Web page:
and Pr(t | l) denotes the conditional probability of term t to appear in abstracts that are associated with proteins whose function is l. For any function l, the conditional probability Pr(t | l) is estimated using a maximum likelihood estimate, by dividing the number of abstracts that contain the term t and are associated with proteins whose function is l, by the total number of abstracts associated with proteins whose function is l. Formally, this conditional probability is defined as:
where d denotes an individual abstract and D l denotes the set of abstracts that are associated with proteins whose function is l.
If the absolute value of the Z-score for a term t and a function f is higher than a predetermined threshold with respect to all other functions f', the term t is selected as a characteristic term for function f.
In our system, we use the union of all the characteristic terms over all function classes as the set of text features for representing proteins. For the molecular function classes, a total of 521 characteristic terms were selected and for the biological process classes, a total of 831 characteristic terms were used.
Representing proteins using feature vectors
We represent proteins using the 'bag of words' approach , as briefly explained below. The selected set of characteristic terms, denoted as T N , is used to represent each individual protein p as a v ector of | T N | term weights. (We thus use 521-dimensional vectors in the case of the molecular function classifier and 831-dimensional vectors for the biological process classifier). Each term weight, , represents the significance of the characteristic term t i , within the set of abstracts associated with protein p (the set of abstracts is denoted as D p ). The term weight is calculated as the ratio between the number of times term t i appears within D p and the total number of term occurrences of all distinguishing terms, t j, from the set T N in D p :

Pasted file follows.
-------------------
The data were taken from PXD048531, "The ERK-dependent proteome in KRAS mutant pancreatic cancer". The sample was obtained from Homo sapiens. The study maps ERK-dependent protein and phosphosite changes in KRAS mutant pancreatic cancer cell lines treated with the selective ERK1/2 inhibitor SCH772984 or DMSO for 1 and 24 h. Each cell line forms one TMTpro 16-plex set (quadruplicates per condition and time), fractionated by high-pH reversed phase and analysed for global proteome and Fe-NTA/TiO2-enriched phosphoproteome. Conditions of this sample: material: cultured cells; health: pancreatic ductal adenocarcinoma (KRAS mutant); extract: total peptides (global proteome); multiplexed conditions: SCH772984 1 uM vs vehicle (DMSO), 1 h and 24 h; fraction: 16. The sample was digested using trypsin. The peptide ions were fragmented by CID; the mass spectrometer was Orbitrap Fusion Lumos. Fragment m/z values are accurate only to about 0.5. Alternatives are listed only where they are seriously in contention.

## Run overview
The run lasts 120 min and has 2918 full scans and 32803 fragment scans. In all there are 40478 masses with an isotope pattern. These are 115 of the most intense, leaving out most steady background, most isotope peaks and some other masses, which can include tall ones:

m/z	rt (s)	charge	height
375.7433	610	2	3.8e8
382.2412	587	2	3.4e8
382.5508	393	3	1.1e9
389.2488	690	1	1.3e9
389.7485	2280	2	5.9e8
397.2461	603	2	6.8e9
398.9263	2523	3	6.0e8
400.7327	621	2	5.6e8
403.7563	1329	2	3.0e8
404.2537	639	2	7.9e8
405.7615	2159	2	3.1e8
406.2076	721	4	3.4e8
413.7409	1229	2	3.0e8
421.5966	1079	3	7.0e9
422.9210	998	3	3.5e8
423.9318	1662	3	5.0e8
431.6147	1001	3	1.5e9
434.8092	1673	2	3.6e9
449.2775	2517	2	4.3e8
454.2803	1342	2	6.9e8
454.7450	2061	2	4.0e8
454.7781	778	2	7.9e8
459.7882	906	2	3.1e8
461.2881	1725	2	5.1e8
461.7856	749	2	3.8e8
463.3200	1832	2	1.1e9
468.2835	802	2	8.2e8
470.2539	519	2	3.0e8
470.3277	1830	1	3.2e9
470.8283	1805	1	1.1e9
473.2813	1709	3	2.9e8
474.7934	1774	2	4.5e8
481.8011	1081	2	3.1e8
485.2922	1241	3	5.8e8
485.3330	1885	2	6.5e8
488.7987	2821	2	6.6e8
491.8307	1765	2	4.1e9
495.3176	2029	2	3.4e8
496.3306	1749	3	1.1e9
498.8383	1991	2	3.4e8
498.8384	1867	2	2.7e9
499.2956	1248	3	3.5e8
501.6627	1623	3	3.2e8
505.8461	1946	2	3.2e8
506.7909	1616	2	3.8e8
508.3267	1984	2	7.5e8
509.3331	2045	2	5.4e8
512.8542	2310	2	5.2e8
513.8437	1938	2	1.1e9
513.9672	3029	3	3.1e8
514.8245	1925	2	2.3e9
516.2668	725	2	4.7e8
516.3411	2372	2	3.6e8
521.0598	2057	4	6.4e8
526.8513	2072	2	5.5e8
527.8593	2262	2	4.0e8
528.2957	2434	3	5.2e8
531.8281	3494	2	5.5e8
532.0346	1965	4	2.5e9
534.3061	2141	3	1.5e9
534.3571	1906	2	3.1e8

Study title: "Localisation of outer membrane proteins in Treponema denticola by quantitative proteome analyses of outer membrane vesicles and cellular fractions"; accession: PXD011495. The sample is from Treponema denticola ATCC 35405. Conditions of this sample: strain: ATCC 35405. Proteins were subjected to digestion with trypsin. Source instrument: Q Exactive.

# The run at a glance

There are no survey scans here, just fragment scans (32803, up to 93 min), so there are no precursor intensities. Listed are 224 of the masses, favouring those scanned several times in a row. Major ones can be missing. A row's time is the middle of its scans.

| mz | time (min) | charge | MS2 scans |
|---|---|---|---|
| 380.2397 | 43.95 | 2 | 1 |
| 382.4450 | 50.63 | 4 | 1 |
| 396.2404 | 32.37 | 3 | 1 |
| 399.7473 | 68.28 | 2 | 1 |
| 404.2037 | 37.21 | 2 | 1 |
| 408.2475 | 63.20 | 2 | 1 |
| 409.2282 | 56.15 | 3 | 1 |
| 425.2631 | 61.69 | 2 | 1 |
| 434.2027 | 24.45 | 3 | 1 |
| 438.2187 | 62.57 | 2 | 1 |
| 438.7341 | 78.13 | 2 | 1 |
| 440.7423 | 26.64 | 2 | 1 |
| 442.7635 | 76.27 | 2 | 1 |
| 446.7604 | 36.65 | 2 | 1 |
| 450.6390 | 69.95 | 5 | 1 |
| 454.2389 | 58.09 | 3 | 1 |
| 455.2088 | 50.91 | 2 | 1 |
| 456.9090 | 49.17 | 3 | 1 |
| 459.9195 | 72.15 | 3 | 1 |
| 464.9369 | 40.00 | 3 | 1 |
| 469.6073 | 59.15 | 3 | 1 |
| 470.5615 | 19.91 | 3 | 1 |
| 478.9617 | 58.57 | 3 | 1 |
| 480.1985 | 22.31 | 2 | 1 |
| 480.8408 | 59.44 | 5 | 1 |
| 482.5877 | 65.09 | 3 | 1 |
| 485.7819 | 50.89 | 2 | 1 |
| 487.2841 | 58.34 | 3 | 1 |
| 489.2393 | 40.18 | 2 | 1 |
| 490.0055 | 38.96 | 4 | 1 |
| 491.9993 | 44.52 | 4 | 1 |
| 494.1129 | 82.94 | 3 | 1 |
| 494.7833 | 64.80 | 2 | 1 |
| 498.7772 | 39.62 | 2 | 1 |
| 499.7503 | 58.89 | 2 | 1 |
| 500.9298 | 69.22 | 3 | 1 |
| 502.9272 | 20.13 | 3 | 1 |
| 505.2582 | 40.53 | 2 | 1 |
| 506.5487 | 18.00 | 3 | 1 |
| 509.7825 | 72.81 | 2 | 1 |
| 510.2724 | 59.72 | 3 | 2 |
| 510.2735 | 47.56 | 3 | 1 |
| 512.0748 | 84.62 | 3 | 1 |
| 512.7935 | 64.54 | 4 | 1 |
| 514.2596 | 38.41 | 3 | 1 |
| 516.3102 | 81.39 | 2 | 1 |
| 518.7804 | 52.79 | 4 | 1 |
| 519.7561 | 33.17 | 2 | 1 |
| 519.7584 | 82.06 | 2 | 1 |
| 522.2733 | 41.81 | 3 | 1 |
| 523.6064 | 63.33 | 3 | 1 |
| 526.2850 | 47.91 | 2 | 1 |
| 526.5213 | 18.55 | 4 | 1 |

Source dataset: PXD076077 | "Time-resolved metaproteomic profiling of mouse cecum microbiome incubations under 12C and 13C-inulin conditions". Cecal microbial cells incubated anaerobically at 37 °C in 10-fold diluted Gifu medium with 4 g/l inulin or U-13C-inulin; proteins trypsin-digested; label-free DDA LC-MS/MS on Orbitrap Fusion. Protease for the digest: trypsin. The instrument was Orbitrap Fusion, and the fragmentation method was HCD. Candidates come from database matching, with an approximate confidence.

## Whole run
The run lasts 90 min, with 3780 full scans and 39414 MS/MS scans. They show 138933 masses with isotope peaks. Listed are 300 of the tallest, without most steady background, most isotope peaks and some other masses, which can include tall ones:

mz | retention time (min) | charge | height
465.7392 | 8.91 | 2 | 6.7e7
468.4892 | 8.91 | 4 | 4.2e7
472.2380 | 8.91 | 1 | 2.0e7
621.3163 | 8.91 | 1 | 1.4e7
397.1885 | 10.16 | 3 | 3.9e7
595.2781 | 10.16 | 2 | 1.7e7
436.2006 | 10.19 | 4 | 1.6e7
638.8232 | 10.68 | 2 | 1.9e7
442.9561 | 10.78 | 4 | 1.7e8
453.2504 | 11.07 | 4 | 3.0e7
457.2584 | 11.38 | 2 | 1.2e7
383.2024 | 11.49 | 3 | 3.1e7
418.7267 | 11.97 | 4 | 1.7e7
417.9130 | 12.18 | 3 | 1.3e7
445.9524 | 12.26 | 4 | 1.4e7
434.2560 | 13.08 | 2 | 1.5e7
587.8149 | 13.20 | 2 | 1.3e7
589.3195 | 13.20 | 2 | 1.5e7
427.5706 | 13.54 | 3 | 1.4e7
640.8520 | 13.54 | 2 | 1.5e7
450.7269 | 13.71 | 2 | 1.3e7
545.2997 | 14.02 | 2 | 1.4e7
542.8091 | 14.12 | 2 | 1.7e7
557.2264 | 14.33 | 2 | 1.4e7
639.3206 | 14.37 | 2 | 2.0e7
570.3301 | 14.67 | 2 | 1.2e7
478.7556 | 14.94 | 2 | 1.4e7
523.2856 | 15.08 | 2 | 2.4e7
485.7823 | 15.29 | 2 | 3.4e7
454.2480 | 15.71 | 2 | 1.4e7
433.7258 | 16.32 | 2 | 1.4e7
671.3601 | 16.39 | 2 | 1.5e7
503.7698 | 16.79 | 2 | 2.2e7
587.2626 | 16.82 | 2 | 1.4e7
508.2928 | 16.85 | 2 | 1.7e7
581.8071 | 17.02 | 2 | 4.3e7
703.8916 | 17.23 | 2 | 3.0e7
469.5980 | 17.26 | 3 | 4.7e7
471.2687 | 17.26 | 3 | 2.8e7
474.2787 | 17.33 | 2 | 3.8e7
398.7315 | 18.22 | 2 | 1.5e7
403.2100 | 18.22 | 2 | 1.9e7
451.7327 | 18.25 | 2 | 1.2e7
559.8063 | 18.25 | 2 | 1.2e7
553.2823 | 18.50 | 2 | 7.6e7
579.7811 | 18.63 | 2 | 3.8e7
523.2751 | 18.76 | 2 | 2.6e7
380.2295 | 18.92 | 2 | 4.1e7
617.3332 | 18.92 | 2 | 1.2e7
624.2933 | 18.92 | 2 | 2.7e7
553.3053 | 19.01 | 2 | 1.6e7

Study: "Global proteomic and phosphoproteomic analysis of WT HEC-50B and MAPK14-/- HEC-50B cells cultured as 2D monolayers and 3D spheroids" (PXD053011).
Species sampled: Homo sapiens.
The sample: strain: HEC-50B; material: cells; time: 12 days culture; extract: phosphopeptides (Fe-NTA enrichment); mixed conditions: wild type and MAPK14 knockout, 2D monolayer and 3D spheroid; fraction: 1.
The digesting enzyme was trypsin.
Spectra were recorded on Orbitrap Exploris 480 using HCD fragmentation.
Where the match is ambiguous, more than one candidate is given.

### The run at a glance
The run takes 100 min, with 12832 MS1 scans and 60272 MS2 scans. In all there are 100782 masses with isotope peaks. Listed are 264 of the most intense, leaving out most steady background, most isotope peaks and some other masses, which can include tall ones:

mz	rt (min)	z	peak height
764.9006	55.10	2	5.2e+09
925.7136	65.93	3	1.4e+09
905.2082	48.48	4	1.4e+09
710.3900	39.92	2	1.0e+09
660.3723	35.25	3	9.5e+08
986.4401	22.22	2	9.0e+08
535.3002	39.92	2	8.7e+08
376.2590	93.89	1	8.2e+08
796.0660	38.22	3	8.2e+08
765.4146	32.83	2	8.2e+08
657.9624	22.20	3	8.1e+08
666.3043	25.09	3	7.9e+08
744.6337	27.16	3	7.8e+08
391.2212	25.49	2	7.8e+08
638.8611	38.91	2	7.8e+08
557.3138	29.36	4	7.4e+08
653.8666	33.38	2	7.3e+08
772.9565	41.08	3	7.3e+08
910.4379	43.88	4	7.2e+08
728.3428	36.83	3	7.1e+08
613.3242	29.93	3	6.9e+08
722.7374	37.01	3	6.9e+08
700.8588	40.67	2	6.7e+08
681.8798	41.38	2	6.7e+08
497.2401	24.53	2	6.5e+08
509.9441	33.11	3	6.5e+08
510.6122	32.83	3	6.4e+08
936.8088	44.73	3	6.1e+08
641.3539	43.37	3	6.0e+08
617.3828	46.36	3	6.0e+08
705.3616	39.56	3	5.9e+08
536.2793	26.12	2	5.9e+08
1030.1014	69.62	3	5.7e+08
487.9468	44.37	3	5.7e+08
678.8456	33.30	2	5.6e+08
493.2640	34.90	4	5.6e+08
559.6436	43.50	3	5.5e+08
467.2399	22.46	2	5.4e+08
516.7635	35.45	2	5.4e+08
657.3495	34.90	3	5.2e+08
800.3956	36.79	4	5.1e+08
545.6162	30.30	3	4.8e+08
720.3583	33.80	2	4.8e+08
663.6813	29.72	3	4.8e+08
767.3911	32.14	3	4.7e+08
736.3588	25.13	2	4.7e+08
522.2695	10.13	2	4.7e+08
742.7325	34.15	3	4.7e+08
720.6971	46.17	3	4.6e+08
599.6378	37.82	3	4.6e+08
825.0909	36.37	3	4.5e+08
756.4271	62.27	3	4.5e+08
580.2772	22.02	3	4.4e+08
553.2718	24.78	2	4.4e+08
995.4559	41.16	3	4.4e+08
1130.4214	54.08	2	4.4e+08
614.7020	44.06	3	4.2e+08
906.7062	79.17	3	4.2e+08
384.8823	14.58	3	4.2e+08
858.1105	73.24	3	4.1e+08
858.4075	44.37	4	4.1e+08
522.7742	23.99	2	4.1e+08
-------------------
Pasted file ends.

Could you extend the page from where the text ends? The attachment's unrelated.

In the evaluation set that was given by CAFA, 65 of the 596 proteins had no associated abstracts. For such "textless" proteins the text features of homologous proteins are used (as was done before in EpiLoc ). We use BLAST to compare the sequences of textless proteins to the sequences of proteins that have associated abstracts. We rank the BLAST results by their e-values and choose the three proteins with the lowest e-values as homologs. We then assign a weighted combination of the three feature vectors to the textless protein. To account for the degree of homology between the textless protein and its homologs, we multiply the term weights of each feature vector by the percentage of matched amino acids that are identical (percent identity). We then divide the term weights of each feature vector by three and sum the resulting weighted feature vectors together to obtain a representation for the textless protein.
Training the classifier
As previously mentioned, we use a k-nearest neighbour (kNN) classifier to classify un-annotated proteins. The cosine coefficient between feature vectors is calculated and used as a similarity measure to find the nearest neighbours. It is defined as the cosine of the angle between two vectors: